Resin Paper – A Guide on How to Seal Paper Art with Resin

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Resin paper is a wonderful alternative to framing, and it can also be used as a way to preserve your paper-based art pieces. When you use resin to case your paper pieces, you can create a stunning piece of artwork that will last for a long time and will also protect your work. We will assist you in creating a gorgeous resin-coated paper with this article.




What Is Resin Paper?

Paper that has been coated with epoxy resin is called resin paper. You can do this for an assortment of reasons, as a very durable substance resin will enhance your artwork while also offering great protection. The crystal-clear surface of the art-specific resin is glossy and is perfect for using paper to create collages, coasters, bookmarks, jewelry, and more. If the paper has been sealed first, you can use any kind of paper with resin, such as book pages, photographs, tissue paper, cardboard, and stickers. You will create additional depth to your paper art by using resin over it and provide a stunning finish.


Ideas for Resin-Coated Paper

You can use resin-coated paper in several ways, either as something decorative or as a functional piece there are countless possibilities.

  • Apply resin instead of framing your artwork
  • Tissue paper collage
  • Preserving important letters, cards, and wrapping paper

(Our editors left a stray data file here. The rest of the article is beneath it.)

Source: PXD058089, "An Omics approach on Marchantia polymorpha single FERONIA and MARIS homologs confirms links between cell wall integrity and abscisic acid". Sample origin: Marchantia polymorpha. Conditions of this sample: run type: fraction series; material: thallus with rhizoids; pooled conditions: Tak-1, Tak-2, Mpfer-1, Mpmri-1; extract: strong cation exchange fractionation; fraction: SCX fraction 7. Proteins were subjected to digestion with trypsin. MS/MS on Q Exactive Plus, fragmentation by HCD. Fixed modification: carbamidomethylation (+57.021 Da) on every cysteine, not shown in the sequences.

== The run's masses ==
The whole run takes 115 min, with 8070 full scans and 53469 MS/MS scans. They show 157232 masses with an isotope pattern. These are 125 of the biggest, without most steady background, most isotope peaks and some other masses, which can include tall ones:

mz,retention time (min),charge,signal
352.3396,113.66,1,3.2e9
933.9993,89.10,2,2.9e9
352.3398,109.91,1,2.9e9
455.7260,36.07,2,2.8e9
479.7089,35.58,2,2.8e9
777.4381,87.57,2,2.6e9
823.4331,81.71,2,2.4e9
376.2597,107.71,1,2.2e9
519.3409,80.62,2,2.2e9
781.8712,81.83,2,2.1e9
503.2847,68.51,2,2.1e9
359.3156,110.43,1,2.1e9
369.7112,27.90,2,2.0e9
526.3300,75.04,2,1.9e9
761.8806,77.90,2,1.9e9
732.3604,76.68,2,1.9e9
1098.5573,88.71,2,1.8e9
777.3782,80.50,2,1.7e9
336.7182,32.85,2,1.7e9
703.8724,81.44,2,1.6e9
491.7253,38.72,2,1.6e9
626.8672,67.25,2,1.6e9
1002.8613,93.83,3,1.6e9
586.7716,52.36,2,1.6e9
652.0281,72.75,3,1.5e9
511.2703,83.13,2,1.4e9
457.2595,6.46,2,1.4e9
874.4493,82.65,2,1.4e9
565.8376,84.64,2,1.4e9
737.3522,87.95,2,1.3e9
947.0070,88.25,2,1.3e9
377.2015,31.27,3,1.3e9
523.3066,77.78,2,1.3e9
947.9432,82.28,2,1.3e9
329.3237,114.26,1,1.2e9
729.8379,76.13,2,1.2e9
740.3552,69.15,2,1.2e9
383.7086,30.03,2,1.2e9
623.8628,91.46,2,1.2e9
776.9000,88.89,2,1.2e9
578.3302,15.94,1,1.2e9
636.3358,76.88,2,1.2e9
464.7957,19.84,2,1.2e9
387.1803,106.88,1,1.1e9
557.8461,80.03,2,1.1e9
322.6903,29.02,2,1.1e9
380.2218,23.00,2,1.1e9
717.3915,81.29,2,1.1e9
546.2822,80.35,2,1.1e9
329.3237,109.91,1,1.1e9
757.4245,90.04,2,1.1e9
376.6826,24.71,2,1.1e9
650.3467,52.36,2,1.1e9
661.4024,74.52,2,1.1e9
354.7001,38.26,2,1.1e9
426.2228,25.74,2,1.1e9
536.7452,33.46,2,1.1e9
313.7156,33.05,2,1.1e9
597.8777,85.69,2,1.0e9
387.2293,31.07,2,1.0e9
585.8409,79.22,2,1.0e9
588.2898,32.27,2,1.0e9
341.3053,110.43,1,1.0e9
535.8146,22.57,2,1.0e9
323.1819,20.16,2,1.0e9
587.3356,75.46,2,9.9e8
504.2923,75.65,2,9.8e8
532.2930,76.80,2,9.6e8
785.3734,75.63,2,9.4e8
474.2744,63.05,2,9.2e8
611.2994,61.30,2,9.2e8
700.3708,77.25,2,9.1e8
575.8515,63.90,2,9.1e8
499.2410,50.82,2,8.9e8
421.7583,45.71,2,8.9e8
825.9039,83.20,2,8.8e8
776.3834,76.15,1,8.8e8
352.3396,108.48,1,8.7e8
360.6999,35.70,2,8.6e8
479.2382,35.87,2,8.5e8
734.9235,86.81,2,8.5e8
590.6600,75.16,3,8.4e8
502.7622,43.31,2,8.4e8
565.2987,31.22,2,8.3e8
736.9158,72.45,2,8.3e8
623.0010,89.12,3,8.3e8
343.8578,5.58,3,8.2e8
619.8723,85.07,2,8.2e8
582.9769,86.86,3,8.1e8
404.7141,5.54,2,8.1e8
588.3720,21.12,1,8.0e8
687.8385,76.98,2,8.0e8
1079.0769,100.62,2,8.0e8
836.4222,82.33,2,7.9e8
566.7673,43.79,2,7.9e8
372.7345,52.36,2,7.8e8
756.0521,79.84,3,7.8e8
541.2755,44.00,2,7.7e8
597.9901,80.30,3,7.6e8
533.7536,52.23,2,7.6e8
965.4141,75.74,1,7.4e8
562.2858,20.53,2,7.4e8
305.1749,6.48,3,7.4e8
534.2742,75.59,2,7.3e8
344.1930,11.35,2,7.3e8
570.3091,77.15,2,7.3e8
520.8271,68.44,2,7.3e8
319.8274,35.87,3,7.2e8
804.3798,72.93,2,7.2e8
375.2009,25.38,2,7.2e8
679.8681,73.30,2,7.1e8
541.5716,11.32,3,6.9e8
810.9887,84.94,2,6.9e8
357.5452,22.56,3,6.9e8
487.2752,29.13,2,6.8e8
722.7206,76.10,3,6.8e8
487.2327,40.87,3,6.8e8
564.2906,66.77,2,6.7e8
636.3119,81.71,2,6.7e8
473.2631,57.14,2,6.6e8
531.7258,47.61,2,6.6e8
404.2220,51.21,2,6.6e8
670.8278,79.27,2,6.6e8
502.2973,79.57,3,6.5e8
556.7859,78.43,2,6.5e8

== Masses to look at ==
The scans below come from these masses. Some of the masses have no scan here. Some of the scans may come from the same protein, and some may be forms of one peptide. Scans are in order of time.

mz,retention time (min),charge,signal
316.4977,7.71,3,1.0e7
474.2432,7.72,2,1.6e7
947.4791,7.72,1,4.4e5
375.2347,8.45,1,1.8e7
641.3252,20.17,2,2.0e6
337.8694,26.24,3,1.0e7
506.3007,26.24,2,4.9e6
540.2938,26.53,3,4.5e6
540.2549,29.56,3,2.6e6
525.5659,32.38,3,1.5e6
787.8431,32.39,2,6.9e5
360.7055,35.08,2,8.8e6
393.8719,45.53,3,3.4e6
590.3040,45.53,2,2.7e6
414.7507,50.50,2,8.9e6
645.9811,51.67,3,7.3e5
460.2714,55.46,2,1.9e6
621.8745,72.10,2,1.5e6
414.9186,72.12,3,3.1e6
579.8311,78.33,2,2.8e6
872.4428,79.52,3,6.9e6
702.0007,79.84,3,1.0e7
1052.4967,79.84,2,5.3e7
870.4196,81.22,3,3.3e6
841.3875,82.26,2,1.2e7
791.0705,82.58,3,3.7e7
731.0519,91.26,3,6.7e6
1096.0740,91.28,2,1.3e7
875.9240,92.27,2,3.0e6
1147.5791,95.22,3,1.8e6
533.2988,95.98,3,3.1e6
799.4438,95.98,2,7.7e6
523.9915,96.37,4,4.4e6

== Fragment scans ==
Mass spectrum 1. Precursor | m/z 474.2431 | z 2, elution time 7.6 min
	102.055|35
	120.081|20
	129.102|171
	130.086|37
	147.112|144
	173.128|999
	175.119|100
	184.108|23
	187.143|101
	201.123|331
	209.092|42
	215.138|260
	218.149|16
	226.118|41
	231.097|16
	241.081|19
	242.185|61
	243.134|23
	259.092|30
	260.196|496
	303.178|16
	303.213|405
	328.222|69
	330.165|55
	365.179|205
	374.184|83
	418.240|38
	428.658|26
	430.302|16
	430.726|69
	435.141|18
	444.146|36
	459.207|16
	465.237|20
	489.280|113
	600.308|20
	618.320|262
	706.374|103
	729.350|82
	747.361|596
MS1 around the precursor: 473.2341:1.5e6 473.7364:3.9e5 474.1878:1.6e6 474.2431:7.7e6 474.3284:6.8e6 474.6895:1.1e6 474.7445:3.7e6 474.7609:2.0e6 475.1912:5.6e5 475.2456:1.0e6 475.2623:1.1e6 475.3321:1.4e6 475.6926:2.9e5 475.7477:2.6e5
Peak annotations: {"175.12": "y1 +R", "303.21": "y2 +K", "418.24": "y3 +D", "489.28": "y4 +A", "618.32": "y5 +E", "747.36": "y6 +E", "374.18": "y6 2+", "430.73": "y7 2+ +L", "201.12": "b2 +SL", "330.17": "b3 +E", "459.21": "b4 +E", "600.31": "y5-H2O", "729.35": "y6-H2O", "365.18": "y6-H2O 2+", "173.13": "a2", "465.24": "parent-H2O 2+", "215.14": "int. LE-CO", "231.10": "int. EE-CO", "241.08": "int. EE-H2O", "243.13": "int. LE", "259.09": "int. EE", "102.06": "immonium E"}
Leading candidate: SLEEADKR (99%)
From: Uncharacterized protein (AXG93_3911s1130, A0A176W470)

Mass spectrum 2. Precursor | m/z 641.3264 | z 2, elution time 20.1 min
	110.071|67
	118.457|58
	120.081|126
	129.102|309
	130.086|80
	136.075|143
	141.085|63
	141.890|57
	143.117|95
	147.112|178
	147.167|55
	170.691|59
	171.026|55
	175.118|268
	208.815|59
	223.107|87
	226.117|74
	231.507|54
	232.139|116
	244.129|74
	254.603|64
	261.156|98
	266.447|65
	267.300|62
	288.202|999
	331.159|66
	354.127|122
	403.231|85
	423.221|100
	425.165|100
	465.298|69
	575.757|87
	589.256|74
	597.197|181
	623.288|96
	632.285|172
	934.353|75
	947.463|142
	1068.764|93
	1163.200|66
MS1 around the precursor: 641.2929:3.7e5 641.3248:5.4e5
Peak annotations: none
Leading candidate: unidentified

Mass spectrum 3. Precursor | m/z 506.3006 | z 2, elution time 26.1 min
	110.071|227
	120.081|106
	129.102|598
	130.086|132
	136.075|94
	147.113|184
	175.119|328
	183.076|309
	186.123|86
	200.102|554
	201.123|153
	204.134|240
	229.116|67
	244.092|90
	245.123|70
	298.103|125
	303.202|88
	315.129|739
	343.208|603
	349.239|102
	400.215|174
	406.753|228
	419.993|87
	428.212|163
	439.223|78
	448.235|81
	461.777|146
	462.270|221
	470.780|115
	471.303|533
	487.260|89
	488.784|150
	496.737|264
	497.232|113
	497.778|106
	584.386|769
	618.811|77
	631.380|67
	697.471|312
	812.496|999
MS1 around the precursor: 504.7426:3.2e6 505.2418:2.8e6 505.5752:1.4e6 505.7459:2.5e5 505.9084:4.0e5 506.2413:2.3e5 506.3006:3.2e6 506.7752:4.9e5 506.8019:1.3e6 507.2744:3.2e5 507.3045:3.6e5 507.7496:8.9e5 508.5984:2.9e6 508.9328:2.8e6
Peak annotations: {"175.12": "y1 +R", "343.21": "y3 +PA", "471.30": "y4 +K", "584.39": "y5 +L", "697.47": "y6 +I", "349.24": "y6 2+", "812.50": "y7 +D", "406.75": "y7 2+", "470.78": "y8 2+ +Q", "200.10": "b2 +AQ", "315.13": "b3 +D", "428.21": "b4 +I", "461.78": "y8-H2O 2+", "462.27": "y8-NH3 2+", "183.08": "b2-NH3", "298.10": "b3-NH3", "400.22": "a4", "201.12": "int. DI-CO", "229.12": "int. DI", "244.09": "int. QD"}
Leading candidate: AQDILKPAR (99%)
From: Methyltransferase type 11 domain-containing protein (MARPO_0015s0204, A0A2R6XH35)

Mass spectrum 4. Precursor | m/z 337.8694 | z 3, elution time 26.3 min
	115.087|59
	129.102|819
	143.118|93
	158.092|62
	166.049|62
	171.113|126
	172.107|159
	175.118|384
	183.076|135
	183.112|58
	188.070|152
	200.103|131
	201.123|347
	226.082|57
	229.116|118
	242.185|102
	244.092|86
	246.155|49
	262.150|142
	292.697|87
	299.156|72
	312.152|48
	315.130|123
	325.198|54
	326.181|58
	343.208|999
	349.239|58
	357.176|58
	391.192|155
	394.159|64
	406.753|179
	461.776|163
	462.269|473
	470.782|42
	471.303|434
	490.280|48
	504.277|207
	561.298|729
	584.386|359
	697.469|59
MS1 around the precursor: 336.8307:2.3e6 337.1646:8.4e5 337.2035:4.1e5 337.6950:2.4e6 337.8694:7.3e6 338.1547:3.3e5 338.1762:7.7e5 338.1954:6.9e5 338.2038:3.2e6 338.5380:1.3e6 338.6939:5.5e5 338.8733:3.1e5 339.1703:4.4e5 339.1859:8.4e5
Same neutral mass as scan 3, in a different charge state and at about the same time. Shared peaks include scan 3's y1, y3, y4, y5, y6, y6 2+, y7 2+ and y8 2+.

• Bookmarks made from resin paper
  • Paper decorations and die-cut flowers
  • Trinket trays or resin-coated paper coasters
  • Jewelry pendant’s backing

Using Resin Papers



How to Seal Paper for Resin

To ensure that the epoxy does not soak into the paper you will have to learn how to seal the paper for resin first. Paper is similar to wood in that it is porous to it is very susceptible to absorbing liquids, if the paper is not sealed the resin will seep through the paper like water. To stop the resin from causing stains, dark spots, or uneven patches on the paper you have to seal the paper before you apply any epoxy. There are two options when it comes to sealing paper art, either using decoupage glue or sealer spray. Which option you use is dependent on what type of paper you are using.


Tip: You might notice that thinner pages may curl or wrinkle when you have sealed your paper pages. When your sealer has dried take a heavy book and place the paper pieces in the book and leave them overnight to flatten them out.


Using Spray Sealer to Seal Paper

The spray sealer comes in an aerosol can and can be sprayed directly over the piece of paper on both sides. You may need several coats of sealer, especially when working with paper that is thicker. Spray sealers are best used on delicate, thin, or printed papers like magazine pages, photographs, books, and stamps. If you were to brush the glue on you would potentially smear the ink or wrinkle the pages. You are provided with a thin and even coverage when using a spray sealer.

Spraying Resin Paper


KRYLON Gallery Artists Series UV-Resistant Clear Acrylic Coating

This top-rated sealing spray is perfect for your paper projects and can also be used on ceramic, wood, metal, glass, and an assortment of other surfaces. It offers a fade-proof and moisture-resistant formulation that will seal and protect your art piece with a glossy, crystal-clear finish. You will improve the contrast of your artworks and photographs when you use this spray. It takes about 10 minutes to dry to the touch and can be handled within just a few hours. The coat will not yellow over time and offers a long-lasting glossy coat, making it perfect for your art pieces.